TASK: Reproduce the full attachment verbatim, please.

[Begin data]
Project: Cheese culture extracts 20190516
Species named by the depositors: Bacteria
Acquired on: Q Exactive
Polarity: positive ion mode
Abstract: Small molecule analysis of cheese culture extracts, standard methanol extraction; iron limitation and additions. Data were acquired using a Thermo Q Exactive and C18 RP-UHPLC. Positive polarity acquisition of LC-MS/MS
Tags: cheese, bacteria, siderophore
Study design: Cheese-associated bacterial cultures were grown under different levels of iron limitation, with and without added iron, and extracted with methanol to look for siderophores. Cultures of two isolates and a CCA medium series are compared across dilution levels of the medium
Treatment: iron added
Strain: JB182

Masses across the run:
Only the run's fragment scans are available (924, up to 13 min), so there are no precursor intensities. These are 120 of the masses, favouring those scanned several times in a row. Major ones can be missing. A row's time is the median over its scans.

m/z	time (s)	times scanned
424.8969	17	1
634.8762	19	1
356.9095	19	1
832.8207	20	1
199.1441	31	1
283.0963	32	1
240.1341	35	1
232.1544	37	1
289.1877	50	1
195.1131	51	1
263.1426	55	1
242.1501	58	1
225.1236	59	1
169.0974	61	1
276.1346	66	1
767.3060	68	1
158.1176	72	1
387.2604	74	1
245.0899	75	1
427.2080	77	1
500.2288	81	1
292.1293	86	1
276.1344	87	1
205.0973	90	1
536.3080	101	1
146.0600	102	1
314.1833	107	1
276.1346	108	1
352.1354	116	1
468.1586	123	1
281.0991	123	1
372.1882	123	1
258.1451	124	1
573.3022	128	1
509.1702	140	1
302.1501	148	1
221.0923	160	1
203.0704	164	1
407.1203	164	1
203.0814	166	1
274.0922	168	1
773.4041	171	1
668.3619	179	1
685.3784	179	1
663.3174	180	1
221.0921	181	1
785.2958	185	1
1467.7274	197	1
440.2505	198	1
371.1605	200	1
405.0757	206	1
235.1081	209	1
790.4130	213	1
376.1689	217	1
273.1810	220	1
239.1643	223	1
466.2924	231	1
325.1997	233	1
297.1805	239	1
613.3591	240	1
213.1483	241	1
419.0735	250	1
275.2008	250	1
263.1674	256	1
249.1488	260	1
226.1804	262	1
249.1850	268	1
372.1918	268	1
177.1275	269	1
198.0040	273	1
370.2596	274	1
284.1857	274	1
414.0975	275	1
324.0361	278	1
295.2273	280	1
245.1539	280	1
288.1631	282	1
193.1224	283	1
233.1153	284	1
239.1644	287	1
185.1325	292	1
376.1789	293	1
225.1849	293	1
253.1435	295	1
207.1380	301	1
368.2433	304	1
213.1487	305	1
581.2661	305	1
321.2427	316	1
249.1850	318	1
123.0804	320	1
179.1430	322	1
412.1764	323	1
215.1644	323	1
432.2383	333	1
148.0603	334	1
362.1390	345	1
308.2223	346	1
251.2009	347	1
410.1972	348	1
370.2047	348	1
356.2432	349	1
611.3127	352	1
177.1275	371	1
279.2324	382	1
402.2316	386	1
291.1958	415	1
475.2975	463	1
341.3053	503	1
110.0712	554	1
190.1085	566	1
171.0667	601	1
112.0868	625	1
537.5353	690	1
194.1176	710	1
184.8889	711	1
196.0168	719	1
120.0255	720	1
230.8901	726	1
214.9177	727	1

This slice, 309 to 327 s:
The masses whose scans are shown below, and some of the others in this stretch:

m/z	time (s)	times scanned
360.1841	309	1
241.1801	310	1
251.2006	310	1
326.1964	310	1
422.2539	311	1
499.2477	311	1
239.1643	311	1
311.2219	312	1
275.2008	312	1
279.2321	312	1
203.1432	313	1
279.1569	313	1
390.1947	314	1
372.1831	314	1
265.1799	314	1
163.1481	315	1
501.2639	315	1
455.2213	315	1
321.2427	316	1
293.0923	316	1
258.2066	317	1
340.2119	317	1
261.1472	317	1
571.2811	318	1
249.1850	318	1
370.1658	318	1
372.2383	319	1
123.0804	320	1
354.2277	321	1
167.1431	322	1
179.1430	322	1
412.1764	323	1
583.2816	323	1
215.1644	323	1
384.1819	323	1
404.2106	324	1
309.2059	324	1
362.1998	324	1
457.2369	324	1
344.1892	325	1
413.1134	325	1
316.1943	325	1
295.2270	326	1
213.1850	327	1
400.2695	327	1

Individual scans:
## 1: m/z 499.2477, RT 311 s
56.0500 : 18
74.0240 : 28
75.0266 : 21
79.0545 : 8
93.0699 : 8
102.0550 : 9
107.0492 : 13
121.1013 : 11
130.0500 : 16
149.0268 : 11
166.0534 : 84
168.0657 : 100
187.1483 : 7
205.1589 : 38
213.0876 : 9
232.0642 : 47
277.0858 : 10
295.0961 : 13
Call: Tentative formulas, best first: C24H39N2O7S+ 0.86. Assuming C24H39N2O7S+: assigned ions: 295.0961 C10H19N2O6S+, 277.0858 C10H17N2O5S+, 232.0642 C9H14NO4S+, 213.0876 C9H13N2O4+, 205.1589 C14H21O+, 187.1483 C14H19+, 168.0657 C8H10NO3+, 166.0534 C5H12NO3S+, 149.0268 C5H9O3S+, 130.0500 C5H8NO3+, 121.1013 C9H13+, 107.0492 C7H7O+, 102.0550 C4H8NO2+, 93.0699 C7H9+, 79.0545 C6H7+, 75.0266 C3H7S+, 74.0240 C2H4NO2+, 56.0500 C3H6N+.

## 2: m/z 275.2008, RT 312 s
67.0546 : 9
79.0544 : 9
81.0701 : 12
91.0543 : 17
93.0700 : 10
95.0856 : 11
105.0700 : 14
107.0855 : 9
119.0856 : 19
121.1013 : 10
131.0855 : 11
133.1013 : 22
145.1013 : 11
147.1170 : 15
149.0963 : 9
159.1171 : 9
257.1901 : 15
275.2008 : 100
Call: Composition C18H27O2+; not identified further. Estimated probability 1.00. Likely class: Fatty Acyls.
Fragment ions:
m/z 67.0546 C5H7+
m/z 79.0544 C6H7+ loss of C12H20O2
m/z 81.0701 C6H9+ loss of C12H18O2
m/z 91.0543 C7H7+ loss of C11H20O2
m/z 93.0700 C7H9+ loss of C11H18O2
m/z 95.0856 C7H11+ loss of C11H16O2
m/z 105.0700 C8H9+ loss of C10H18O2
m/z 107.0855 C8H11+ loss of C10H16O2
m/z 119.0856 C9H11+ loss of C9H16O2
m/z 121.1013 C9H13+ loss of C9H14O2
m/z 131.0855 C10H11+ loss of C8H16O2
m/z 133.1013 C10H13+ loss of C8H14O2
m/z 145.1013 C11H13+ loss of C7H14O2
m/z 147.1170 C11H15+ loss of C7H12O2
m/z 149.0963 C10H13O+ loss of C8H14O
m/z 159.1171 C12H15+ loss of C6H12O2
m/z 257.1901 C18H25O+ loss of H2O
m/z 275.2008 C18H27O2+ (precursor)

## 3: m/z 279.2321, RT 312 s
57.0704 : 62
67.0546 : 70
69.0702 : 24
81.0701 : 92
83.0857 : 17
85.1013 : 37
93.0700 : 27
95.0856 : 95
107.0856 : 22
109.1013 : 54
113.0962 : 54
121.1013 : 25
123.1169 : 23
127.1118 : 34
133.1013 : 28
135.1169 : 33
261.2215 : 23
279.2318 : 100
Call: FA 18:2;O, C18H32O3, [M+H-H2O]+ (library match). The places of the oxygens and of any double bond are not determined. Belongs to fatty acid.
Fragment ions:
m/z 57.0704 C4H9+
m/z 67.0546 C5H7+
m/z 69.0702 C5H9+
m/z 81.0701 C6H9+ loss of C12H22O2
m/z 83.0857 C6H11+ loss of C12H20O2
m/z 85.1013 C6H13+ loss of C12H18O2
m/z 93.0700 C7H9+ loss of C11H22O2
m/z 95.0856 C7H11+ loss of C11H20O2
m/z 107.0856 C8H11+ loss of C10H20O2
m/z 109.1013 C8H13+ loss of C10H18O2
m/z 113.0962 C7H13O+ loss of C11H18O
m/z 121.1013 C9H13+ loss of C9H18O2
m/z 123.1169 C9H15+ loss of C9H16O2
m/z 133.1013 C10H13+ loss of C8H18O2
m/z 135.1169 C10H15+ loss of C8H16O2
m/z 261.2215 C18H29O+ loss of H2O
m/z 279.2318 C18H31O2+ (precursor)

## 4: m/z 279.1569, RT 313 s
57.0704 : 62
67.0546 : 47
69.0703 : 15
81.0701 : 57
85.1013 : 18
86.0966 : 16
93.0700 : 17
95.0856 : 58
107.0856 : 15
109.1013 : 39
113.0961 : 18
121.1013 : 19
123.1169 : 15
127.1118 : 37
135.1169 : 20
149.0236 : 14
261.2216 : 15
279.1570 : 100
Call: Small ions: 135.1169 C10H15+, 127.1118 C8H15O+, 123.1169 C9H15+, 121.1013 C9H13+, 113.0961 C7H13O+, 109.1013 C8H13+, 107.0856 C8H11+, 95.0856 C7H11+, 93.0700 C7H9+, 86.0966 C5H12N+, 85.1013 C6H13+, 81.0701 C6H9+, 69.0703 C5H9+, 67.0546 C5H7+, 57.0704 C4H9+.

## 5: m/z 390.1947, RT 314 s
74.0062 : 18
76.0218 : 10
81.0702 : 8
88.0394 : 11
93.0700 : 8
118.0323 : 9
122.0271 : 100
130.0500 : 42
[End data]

Project: Cheese culture extracts 20190516
Species named by the depositors: Bacteria
Acquired on: Q Exactive
Polarity: positive ion mode
Abstract: Small molecule analysis of cheese culture extracts, standard methanol extraction; iron limitation and additions. Data were acquired using a Thermo Q Exactive and C18 RP-UHPLC. Positive polarity acquisition of LC-MS/MS
Tags: cheese, bacteria, siderophore
Study design: Cheese-associated bacterial cultures were grown under different levels of iron limitation, with and without added iron, and extracted with methanol to look for siderophores. Cultures of two isolates and a CCA medium series are compared across dilution levels of the medium
Treatment: iron added
Strain: JB182

Masses across the run:
Only the run's fragment scans are available (924, up to 13 min), so there are no precursor intensities. These are 120 of the masses, favouring those scanned several times in a row. Major ones can be missing. A row's time is the median over its scans.

m/z	time (s)	times scanned
424.8969	17	1
634.8762	19	1
356.9095	19	1
832.8207	20	1
199.1441	31	1
283.0963	32	1
240.1341	35	1
232.1544	37	1
289.1877	50	1
195.1131	51	1
263.1426	55	1
242.1501	58	1
225.1236	59	1
169.0974	61	1
276.1346	66	1
767.3060	68	1
158.1176	72	1
387.2604	74	1
245.0899	75	1
427.2080	77	1
500.2288	81	1
292.1293	86	1
276.1344	87	1
205.0973	90	1
536.3080	101	1
146.0600	102	1
314.1833	107	1
276.1346	108	1
352.1354	116	1
468.1586	123	1
281.0991	123	1
372.1882	123	1
258.1451	124	1
573.3022	128	1
509.1702	140	1
302.1501	148	1
221.0923	160	1
203.0704	164	1
407.1203	164	1
203.0814	166	1
274.0922	168	1
773.4041	171	1
668.3619	179	1
685.3784	179	1
663.3174	180	1
221.0921	181	1
785.2958	185	1
1467.7274	197	1
440.2505	198	1
371.1605	200	1
405.0757	206	1
235.1081	209	1
790.4130	213	1
376.1689	217	1
273.1810	220	1
239.1643	223	1
466.2924	231	1
325.1997	233	1
297.1805	239	1
613.3591	240	1
213.1483	241	1
419.0735	250	1
275.2008	250	1
263.1674	256	1
249.1488	260	1
226.1804	262	1
249.1850	268	1
372.1918	268	1
177.1275	269	1
198.0040	273	1
370.2596	274	1
284.1857	274	1
414.0975	275	1
324.0361	278	1
295.2273	280	1
245.1539	280	1
288.1631	282	1
193.1224	283	1
233.1153	284	1
239.1644	287	1
185.1325	292	1
376.1789	293	1
225.1849	293	1
253.1435	295	1
207.1380	301	1
368.2433	304	1
213.1487	305	1
581.2661	305	1
321.2427	316	1
249.1850	318	1
123.0804	320	1
179.1430	322	1
412.1764	323	1
215.1644	323	1
432.2383	333	1
148.0603	334	1
362.1390	345	1
308.2223	346	1
251.2009	347	1
410.1972	348	1
370.2047	348	1
356.2432	349	1
611.3127	352	1
177.1275	371	1
279.2324	382	1
402.2316	386	1
291.1958	415	1
475.2975	463	1
341.3053	503	1
110.0712	554	1
190.1085	566	1
171.0667	601	1
112.0868	625	1
537.5353	690	1
194.1176	710	1
184.8889	711	1
196.0168	719	1
120.0255	720	1
230.8901	726	1
214.9177	727	1

This slice, 309 to 327 s:
The masses whose scans are shown below, and some of the others in this stretch:

m/z	time (s)	times scanned
360.1841	309	1
241.1801	310	1
251.2006	310	1
326.1964	310	1
422.2539	311	1
499.2477	311	1
239.1643	311	1
311.2219	312	1
275.2008	312	1
279.2321	312	1
203.1432	313	1
279.1569	313	1
390.1947	314	1
372.1831	314	1
265.1799	314	1
163.1481	315	1
501.2639	315	1
455.2213	315	1
321.2427	316	1
293.0923	316	1
258.2066	317	1
340.2119	317	1
261.1472	317	1
571.2811	318	1
249.1850	318	1
370.1658	318	1
372.2383	319	1
123.0804	320	1
354.2277	321	1
167.1431	322	1
179.1430	322	1
412.1764	323	1
583.2816	323	1
215.1644	323	1
384.1819	323	1
404.2106	324	1
309.2059	324	1
362.1998	324	1
457.2369	324	1
344.1892	325	1
413.1134	325	1
316.1943	325	1
295.2270	326	1
213.1850	327	1
400.2695	327	1

Individual scans:
## 1: m/z 499.2477, RT 311 s
56.0500 : 18
74.0240 : 28
75.0266 : 21
79.0545 : 8
93.0699 : 8
102.0550 : 9
107.0492 : 13
121.1013 : 11
130.0500 : 16
149.0268 : 11
166.0534 : 84
168.0657 : 100
187.1483 : 7
205.1589 : 38
213.0876 : 9
232.0642 : 47
277.0858 : 10
295.0961 : 13
Call: Tentative formulas, best first: C24H39N2O7S+ 0.86. Assuming C24H39N2O7S+: assigned ions: 295.0961 C10H19N2O6S+, 277.0858 C10H17N2O5S+, 232.0642 C9H14NO4S+, 213.0876 C9H13N2O4+, 205.1589 C14H21O+, 187.1483 C14H19+, 168.0657 C8H10NO3+, 166.0534 C5H12NO3S+, 149.0268 C5H9O3S+, 130.0500 C5H8NO3+, 121.1013 C9H13+, 107.0492 C7H7O+, 102.0550 C4H8NO2+, 93.0699 C7H9+, 79.0545 C6H7+, 75.0266 C3H7S+, 74.0240 C2H4NO2+, 56.0500 C3H6N+.

## 2: m/z 275.2008, RT 312 s
67.0546 : 9
79.0544 : 9
81.0701 : 12
91.0543 : 17
93.0700 : 10
95.0856 : 11
105.0700 : 14
107.0855 : 9
119.0856 : 19
121.1013 : 10
131.0855 : 11
133.1013 : 22
145.1013 : 11
147.1170 : 15
149.0963 : 9
159.1171 : 9
257.1901 : 15
275.2008 : 100
Call: Composition C18H27O2+; not identified further. Estimated probability 1.00. Likely class: Fatty Acyls.
Fragment ions:
m/z 67.0546 C5H7+
m/z 79.0544 C6H7+ loss of C12H20O2
m/z 81.0701 C6H9+ loss of C12H18O2
m/z 91.0543 C7H7+ loss of C11H20O2
m/z 93.0700 C7H9+ loss of C11H18O2
m/z 95.0856 C7H11+ loss of C11H16O2
m/z 105.0700 C8H9+ loss of C10H18O2
m/z 107.0855 C8H11+ loss of C10H16O2
m/z 119.0856 C9H11+ loss of C9H16O2
m/z 121.1013 C9H13+ loss of C9H14O2
m/z 131.0855 C10H11+ loss of C8H16O2
m/z 133.1013 C10H13+ loss of C8H14O2
m/z 145.1013 C11H13+ loss of C7H14O2
m/z 147.1170 C11H15+ loss of C7H12O2
m/z 149.0963 C10H13O+ loss of C8H14O
m/z 159.1171 C12H15+ loss of C6H12O2
m/z 257.1901 C18H25O+ loss of H2O
m/z 275.2008 C18H27O2+ (precursor)

## 3: m/z 279.2321, RT 312 s
57.0704 : 62
67.0546 : 70
69.0702 : 24
81.0701 : 92
83.0857 : 17
85.1013 : 37
93.0700 : 27
95.0856 : 95
107.0856 : 22
109.1013 : 54
113.0962 : 54
121.1013 : 25
123.1169 : 23
127.1118 : 34
133.1013 : 28
135.1169 : 33
261.2215 : 23
279.2318 : 100
Call: FA 18:2;O, C18H32O3, [M+H-H2O]+ (library match). The places of the oxygens and of any double bond are not determined. Belongs to fatty acid.
Fragment ions:
m/z 57.0704 C4H9+
m/z 67.0546 C5H7+
m/z 69.0702 C5H9+
m/z 81.0701 C6H9+ loss of C12H22O2
m/z 83.0857 C6H11+ loss of C12H20O2
m/z 85.1013 C6H13+ loss of C12H18O2
m/z 93.0700 C7H9+ loss of C11H22O2
m/z 95.0856 C7H11+ loss of C11H20O2
m/z 107.0856 C8H11+ loss of C10H20O2
m/z 109.1013 C8H13+ loss of C10H18O2
m/z 113.0962 C7H13O+ loss of C11H18O
m/z 121.1013 C9H13+ loss of C9H18O2
m/z 123.1169 C9H15+ loss of C9H16O2
m/z 133.1013 C10H13+ loss of C8H18O2
m/z 135.1169 C10H15+ loss of C8H16O2
m/z 261.2215 C18H29O+ loss of H2O
m/z 279.2318 C18H31O2+ (precursor)

## 4: m/z 279.1569, RT 313 s
57.0704 : 62
67.0546 : 47
69.0703 : 15
81.0701 : 57
85.1013 : 18
86.0966 : 16
93.0700 : 17
95.0856 : 58
107.0856 : 15
109.1013 : 39
113.0961 : 18
121.1013 : 19
123.1169 : 15
127.1118 : 37
135.1169 : 20
149.0236 : 14
261.2216 : 15
279.1570 : 100
Call: Small ions: 135.1169 C10H15+, 127.1118 C8H15O+, 123.1169 C9H15+, 121.1013 C9H13+, 113.0961 C7H13O+, 109.1013 C8H13+, 107.0856 C8H11+, 95.0856 C7H11+, 93.0700 C7H9+, 86.0966 C5H12N+, 85.1013 C6H13+, 81.0701 C6H9+, 69.0703 C5H9+, 67.0546 C5H7+, 57.0704 C4H9+.

## 5: m/z 390.1947, RT 314 s
74.0062 : 18
76.0218 : 10
81.0702 : 8
88.0394 : 11
93.0700 : 8
118.0323 : 9
122.0271 : 100
130.0500 : 42